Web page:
Book 4 - Sui, T'ang and Five Dynasties

A General Synopsis of the 370-year History of the Sui, T'ang and Five Dynasties Period

The Sui, T'ang and Five Dynasties period is the very important end section of medieval history, and is also, after the epoch of the Two Han, the most brilliant era in the history of China. These two periods have many strong parallels as the Ch'in Dynasty arose from the chaos of the Warring States, followed by the prosperity of the transitional period of the Two Han, and the Three Kingdoms as the aftermath of the Han; the Sui Dynasty arose from the chaos of the Two Chin, South and North Dynasties that was followed by the prosperity of the transitional period of the T'ang Dynasty with the Five Dynasties as its aftermath. In other words, The Han Dynasty had the Ch'in Dynasty as its prelude and the Three Kingdoms as its finale while the T'ang Dynasty had the Sui Dynasty as its prelude and the Five Dynasties as its finale. Both the Han and the T'ang served as the foundation of these two epic periods.

In the 581 A.D., the year K'ai-huang 1, Yang Chien, the Sui ruler Wen-ti, seized power from the Chou but it was not until the year K'ai-huang 9 (589 A.D.) when he eliminated Ch'en that China was unified so with the fall of the Latter Chou of the Five Dynasties (959 A.D.) it is 370 years, from the late 6th Century to the mid 10th Century which is approximately three and a half centuries. Within these three and a half centuries the T'ang Dynasty occupies two-hundred and eighty-nine years (618 to 907) or close to three centuries. The Sui Dynasty only had two rulers and lasted 37 years before it fell while the Five Dynasties saw 13 rulers and lasted some 53 years or only about half a century so that the initial and final segments were very short indeed.

Sui Wen-ti, Yang Chien, was the son of Yang Chung, a famous general, Pillar of the State and Minister (T'ai Ssu-k'ung) of the Northern Chou, whose ancestors had served as officials of the Northern Dynasties, in addition whose daughter was the empress of Chou Hsüan-ti, who, relying on this family background at the time the young ruler Ching-ti assumed the throne was ennobled as a Pillar of the State, enfeoffed as King of Sui and in complete control of the government, effortlessly replaced the political authority of the Yü-wen Chou. At the time he overthrew the Chou he was almost forty, almost fifty when Ch'en was eliminated, and so he was a man with calm and experience, who knew the ways of the world. As we have written previously, the social customs of the Northern Dynasties were simple and sincere compared to that of the Southern Dynasties, and also the government of the Northern Dynasties was more stern than that of the Southern Dynasties. Sui Wen-ti, Yang Chien, used the Northern Dynasties to unite with the Southern Dynasties, thus making strenuous efforts to stem the degeneracy and strengthen the system of laws. He ruled for twenty-four years and during these twenty-four years he engaged in internal construction projects, engaged the Turks, and expanded the borders of the state to increase its power with each passing day, a period known in history as the K'ai-huang Administration (開皇之治 Ka'i-huang chih chih). China passed through the three hundred years of chaos and division that marked the Two Chin, Southern and Northern Dynasties period to restore unity, bringing unity from division, order from chaos to arrive at the K'ai-huang administration of the Sui which seemed like the light of a new day to the Chinese people.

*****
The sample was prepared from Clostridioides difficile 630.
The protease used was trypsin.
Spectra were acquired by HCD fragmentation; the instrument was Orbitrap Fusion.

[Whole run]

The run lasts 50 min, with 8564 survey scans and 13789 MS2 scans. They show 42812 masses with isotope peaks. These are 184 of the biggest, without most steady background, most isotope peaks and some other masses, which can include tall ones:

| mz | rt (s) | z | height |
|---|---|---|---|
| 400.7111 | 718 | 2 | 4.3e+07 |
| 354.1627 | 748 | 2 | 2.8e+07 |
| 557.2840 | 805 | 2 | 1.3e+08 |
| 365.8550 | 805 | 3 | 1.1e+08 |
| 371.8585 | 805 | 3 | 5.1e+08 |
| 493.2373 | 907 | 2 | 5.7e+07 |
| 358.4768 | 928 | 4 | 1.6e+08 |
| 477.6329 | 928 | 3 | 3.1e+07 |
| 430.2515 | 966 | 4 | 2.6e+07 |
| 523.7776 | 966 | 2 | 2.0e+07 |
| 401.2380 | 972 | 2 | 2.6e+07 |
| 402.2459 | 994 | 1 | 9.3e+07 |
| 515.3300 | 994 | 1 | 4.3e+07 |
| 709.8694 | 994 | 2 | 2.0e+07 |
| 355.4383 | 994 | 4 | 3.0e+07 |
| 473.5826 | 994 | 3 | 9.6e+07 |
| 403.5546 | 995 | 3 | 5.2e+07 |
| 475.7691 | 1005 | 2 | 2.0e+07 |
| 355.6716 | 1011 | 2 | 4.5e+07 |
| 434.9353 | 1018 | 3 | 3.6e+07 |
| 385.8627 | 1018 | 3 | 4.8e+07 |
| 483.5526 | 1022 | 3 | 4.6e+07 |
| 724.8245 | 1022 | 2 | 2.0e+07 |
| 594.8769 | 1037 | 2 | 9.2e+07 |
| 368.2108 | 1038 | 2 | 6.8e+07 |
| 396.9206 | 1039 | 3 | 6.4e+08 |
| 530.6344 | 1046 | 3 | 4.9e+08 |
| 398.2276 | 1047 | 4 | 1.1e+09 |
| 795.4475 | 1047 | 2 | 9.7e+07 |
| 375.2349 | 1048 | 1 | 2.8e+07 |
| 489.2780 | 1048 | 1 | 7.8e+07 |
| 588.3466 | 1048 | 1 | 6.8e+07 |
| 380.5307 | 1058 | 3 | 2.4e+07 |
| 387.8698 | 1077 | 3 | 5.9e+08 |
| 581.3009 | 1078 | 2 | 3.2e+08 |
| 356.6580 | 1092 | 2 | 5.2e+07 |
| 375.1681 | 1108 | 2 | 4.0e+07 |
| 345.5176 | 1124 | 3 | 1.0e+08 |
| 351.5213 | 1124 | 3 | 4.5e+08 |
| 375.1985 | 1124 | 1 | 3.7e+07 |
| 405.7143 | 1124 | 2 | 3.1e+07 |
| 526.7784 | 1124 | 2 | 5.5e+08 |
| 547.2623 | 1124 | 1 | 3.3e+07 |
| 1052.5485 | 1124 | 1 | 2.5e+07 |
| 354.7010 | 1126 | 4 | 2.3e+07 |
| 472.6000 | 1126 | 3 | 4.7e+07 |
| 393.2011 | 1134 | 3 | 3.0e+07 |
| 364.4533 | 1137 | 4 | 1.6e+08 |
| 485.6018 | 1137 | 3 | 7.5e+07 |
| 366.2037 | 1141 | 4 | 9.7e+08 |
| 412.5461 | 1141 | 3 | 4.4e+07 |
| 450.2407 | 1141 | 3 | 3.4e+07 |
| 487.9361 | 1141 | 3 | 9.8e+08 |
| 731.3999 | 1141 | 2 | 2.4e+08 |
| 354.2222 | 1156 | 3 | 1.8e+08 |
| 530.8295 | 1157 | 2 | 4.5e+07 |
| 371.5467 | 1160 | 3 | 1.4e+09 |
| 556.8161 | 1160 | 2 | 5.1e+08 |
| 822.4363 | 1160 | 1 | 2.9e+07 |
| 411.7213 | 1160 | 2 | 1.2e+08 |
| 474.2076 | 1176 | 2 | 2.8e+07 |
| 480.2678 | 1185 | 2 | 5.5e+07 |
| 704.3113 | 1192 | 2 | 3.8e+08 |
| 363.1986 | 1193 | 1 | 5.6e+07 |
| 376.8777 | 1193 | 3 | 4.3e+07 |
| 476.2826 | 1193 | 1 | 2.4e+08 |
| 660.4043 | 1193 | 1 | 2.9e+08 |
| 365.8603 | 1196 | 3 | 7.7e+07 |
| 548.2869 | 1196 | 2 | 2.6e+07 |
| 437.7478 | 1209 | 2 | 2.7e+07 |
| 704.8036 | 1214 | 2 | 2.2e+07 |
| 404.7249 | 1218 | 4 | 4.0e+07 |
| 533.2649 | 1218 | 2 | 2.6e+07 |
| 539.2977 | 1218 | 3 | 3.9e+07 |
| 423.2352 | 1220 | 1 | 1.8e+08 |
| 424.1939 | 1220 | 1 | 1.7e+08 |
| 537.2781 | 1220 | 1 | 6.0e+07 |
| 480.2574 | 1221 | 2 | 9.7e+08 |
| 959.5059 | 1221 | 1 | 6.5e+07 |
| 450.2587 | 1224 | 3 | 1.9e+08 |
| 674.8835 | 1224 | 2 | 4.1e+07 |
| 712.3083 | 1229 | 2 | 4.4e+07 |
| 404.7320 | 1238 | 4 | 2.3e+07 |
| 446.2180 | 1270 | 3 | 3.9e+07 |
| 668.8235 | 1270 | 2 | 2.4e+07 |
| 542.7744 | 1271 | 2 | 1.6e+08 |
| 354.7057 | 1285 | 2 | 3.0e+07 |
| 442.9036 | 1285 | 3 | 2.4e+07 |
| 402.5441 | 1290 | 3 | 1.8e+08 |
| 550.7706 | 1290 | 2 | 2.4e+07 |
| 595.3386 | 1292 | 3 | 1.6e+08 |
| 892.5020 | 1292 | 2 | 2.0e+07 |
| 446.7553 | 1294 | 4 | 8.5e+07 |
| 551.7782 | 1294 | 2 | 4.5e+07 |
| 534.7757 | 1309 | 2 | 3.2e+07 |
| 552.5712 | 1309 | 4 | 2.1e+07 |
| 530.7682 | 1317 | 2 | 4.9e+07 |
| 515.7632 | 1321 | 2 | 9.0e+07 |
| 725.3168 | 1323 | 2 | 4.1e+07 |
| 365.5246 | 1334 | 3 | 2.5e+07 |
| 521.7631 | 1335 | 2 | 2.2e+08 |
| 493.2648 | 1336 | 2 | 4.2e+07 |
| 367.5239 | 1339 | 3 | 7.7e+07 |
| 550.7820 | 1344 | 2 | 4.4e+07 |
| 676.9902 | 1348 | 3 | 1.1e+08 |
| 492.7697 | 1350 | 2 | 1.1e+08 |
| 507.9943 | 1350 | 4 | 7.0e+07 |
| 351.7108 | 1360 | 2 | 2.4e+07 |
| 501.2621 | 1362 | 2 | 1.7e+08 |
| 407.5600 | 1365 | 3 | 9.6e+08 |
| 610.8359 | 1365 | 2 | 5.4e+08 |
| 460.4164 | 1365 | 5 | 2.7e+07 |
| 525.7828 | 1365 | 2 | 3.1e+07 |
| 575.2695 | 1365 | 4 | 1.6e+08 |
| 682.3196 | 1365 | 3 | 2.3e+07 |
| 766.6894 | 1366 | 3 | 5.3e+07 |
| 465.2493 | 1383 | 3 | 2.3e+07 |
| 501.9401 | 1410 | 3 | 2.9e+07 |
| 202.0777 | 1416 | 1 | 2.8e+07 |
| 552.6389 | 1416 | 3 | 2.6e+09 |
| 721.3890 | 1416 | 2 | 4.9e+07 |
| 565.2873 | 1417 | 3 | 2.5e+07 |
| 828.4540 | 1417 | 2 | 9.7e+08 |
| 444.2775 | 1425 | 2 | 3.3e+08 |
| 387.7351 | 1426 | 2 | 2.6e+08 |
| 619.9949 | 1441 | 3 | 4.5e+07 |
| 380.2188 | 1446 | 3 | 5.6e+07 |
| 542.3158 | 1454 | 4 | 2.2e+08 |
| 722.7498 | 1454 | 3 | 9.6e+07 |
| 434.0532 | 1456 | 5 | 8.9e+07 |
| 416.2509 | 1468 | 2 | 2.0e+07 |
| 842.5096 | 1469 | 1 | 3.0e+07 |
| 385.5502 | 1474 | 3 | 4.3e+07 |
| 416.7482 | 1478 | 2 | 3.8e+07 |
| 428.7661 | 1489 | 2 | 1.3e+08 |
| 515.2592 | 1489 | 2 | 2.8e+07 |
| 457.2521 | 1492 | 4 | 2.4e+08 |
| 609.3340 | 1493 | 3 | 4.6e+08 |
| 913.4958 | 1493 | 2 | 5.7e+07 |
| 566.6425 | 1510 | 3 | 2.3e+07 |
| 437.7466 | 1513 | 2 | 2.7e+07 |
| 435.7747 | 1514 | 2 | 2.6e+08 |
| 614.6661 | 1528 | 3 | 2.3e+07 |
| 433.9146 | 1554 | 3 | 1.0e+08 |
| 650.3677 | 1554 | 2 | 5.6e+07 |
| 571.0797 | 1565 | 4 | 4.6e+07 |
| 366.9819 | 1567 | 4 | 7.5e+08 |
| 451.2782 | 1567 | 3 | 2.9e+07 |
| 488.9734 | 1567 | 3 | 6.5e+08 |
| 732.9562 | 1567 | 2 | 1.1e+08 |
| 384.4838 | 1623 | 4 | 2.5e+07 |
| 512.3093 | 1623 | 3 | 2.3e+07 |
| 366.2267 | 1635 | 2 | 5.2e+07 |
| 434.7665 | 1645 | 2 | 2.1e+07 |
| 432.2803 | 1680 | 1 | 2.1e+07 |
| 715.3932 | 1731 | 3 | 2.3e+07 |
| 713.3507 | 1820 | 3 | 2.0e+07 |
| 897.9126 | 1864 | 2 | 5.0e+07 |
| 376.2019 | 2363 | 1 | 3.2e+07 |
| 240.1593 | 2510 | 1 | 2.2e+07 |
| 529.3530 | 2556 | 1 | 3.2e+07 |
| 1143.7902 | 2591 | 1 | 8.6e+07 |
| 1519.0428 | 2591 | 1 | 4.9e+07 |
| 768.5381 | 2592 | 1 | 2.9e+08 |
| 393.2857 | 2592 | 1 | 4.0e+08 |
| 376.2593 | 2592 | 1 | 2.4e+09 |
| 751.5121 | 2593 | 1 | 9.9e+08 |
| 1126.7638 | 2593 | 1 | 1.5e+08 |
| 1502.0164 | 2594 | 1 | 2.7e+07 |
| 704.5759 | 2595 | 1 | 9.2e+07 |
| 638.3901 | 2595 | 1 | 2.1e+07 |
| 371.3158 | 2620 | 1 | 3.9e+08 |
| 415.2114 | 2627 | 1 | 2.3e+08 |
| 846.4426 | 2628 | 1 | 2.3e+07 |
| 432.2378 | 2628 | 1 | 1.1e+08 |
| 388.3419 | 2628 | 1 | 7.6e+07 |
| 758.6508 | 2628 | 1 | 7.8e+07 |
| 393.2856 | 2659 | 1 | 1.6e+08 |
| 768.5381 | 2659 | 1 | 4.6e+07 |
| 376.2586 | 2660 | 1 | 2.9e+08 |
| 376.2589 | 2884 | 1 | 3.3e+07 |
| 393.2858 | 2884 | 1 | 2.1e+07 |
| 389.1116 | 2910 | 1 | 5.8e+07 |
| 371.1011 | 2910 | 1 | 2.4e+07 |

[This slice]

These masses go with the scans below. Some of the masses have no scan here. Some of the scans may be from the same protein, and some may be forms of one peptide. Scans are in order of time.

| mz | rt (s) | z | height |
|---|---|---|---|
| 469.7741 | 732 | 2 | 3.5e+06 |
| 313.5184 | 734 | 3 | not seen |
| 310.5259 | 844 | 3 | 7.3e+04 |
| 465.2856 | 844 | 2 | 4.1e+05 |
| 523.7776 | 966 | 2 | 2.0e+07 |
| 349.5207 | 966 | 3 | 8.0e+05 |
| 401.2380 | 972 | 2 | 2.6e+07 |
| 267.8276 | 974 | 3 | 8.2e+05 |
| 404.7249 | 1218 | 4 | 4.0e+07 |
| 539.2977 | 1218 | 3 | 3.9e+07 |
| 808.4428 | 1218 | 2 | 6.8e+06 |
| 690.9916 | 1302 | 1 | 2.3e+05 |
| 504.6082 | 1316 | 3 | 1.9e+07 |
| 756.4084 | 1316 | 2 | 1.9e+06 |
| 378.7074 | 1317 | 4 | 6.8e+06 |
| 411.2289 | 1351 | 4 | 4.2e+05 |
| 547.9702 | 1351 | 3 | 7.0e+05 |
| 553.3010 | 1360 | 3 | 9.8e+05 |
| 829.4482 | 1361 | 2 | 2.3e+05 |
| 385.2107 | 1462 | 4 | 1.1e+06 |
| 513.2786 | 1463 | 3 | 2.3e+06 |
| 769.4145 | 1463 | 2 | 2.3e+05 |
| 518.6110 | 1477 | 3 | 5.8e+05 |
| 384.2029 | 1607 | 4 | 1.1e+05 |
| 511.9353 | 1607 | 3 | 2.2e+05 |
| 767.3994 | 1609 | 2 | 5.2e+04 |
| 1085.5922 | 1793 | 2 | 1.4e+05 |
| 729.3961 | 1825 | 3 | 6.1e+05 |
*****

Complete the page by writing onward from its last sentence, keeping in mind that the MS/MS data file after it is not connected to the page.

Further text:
During the last years of Sui Wen-ti's life, all of his sons engaged in a behind the scene struggle for power until finally the eldest son, Yang Yung was deposed and the second son, Yang Kuang, became the Imperial heir. When Yang Chien died, he was succeeded by Yang Kuang who became the ruler Sui Yang-ti. Yang-ti loved to brag and show off, accustomed to a life of arrogance, luxury, pleasures of the flesh, and idleness, as well as all sorts of grandiose acts in complete opposition to his father's simple and austere style. Sui Yang-ti